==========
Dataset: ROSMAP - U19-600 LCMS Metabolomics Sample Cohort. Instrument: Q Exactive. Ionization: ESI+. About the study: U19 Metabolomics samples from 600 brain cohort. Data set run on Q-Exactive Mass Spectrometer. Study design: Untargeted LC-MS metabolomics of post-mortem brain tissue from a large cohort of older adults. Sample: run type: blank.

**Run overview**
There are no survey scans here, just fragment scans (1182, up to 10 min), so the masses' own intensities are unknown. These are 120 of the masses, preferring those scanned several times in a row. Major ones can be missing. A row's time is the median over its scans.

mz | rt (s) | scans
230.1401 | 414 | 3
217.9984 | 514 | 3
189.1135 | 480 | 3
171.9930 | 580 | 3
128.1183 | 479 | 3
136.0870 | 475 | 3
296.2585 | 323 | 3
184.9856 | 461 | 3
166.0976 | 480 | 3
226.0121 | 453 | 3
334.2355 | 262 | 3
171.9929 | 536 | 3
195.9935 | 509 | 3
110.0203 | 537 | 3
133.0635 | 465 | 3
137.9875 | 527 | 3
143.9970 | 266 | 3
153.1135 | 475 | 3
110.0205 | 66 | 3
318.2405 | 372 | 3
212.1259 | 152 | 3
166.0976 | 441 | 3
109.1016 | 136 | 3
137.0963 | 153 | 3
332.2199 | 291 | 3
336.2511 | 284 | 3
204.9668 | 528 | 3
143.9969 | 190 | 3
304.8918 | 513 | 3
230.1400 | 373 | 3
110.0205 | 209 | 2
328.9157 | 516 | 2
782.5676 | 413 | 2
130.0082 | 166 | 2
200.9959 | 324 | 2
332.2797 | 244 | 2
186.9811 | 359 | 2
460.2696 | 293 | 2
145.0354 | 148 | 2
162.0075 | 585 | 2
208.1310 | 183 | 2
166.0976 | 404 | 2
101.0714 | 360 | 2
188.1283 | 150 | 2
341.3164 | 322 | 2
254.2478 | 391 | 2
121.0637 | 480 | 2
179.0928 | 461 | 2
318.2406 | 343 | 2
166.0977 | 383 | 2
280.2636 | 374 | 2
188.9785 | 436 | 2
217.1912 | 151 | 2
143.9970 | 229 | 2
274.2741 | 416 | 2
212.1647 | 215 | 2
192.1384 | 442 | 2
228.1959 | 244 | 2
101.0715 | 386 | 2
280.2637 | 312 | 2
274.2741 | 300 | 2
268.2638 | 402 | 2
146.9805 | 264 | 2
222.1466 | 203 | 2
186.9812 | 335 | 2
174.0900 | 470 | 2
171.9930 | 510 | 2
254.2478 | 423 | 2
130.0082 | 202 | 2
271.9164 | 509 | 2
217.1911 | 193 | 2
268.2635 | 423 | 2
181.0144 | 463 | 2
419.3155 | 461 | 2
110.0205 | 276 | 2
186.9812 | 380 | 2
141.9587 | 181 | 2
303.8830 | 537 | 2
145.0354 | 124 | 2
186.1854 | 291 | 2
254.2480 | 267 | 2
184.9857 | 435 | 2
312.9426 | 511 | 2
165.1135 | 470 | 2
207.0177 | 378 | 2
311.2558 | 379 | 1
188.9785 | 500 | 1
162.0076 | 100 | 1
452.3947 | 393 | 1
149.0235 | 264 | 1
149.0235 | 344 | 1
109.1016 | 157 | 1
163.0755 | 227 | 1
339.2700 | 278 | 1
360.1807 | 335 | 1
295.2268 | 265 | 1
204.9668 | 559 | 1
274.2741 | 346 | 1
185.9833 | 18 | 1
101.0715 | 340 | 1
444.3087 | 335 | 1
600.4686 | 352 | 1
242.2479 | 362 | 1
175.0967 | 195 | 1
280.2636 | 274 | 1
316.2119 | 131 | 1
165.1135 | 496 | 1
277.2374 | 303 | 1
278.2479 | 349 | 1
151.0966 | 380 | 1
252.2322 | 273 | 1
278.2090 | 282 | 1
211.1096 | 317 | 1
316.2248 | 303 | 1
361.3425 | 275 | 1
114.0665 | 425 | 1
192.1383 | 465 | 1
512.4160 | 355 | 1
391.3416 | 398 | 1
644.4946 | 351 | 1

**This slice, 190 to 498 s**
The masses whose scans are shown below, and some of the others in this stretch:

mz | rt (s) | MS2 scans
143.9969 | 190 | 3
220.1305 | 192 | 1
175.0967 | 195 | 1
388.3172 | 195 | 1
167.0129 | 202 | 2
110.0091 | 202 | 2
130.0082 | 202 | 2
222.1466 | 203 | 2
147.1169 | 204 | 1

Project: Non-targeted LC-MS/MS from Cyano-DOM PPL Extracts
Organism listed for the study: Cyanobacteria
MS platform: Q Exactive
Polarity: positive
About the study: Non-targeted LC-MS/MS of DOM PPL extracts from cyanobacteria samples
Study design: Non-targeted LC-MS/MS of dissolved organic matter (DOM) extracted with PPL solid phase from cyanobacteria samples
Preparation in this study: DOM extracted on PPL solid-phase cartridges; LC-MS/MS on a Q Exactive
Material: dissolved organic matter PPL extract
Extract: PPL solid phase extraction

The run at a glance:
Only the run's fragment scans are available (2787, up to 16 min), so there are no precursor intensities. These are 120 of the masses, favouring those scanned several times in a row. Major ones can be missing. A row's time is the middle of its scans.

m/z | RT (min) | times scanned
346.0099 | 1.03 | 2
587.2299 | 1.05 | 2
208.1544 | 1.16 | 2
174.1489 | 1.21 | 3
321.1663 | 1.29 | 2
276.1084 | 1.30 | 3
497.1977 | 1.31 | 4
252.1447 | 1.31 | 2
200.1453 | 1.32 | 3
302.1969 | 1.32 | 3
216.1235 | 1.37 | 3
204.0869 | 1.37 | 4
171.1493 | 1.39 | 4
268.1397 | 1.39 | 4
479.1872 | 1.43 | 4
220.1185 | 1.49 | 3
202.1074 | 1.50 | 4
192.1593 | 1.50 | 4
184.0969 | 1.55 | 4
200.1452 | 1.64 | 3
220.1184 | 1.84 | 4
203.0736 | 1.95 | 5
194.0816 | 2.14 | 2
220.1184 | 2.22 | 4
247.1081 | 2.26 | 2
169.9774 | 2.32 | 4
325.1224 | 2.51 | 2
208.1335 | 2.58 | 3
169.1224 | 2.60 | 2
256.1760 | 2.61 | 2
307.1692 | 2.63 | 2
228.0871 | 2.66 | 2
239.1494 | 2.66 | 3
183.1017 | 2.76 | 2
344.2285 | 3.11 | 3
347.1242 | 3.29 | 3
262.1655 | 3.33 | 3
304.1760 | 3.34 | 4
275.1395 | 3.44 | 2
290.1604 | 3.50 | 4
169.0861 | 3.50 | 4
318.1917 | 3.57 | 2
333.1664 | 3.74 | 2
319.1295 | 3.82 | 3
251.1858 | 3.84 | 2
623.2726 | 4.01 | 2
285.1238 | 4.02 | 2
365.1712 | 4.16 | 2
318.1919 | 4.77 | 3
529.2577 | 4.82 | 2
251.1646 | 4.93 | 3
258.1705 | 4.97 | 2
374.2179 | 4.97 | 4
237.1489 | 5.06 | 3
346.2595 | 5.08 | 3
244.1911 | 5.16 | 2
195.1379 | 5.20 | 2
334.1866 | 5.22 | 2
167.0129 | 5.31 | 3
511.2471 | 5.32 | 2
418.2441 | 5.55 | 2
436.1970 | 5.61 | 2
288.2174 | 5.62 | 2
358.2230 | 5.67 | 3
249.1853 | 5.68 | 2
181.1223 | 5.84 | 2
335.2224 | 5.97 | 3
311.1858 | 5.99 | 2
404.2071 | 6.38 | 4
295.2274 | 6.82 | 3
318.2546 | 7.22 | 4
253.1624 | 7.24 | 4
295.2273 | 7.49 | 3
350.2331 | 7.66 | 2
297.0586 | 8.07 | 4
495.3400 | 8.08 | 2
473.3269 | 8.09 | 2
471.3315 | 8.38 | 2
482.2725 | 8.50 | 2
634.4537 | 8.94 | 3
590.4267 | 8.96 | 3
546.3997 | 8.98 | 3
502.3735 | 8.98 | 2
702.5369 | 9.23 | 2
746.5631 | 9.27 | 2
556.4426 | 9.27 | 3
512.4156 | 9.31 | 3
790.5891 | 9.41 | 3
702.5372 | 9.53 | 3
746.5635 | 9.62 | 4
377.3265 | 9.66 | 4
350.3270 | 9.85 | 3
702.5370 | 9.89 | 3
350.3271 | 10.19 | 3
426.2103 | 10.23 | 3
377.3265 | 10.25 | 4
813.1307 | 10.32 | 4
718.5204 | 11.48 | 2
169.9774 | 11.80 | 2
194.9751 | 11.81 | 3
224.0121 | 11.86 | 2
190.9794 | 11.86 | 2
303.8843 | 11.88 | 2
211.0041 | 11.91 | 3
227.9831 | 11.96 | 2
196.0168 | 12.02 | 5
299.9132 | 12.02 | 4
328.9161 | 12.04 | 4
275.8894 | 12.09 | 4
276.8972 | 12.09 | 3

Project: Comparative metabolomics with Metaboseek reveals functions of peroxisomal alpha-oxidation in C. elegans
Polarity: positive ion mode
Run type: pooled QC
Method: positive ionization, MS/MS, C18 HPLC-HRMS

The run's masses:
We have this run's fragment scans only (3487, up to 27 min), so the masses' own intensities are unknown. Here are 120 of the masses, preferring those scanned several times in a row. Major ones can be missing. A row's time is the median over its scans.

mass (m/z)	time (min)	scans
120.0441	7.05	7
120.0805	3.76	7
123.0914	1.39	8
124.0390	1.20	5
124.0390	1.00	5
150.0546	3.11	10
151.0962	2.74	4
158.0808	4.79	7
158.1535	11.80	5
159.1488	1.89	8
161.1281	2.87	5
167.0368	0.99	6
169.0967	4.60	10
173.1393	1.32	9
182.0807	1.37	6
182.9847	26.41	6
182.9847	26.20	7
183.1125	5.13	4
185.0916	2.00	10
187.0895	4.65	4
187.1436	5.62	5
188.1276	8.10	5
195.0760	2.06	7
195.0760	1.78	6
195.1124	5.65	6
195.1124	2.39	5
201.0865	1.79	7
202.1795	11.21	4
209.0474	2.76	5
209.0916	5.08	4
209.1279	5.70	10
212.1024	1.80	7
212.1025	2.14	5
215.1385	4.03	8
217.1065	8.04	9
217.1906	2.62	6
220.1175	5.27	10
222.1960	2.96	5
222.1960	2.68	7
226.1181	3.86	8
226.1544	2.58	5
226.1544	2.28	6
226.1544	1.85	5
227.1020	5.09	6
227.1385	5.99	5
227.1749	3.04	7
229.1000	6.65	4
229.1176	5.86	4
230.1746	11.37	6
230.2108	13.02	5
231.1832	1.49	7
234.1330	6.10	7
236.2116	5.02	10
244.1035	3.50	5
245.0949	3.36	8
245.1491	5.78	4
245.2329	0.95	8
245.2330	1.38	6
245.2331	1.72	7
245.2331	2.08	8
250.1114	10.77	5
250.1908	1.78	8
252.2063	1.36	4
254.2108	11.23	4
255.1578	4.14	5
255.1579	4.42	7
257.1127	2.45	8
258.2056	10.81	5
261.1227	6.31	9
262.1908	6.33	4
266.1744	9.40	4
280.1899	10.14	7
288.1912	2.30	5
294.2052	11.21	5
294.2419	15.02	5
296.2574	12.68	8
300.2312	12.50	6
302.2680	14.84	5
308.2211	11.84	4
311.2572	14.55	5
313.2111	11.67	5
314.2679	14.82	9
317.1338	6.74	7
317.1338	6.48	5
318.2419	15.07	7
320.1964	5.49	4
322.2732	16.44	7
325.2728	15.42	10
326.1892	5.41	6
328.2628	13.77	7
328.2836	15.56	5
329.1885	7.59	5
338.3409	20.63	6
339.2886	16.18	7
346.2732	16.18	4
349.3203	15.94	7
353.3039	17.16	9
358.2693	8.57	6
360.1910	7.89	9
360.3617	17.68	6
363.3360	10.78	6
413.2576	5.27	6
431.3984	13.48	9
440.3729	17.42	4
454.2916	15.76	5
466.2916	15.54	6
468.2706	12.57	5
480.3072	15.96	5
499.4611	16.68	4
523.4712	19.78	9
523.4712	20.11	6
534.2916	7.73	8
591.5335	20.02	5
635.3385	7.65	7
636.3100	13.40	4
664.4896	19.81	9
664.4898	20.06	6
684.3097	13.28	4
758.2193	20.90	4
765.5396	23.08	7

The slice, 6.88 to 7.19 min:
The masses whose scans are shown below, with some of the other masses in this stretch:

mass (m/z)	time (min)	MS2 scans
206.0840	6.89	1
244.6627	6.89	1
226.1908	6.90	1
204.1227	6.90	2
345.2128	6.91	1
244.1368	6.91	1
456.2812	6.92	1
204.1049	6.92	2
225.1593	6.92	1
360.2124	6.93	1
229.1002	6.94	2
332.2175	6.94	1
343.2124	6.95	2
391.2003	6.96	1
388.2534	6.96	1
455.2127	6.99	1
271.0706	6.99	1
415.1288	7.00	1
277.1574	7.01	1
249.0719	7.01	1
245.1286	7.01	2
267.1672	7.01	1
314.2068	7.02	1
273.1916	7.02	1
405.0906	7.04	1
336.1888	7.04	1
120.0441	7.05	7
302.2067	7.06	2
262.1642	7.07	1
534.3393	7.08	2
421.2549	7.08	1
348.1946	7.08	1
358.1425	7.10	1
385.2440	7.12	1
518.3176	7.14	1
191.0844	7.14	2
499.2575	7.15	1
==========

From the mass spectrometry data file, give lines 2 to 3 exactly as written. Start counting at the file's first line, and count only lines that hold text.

**Run overview**
There are no survey scans here, just fragment scans (1182, up to 10 min), so the masses' own intensities are unknown. These are 120 of the masses, preferring those scanned several times in a row. Major ones can be missing. A row's time is the median over its scans.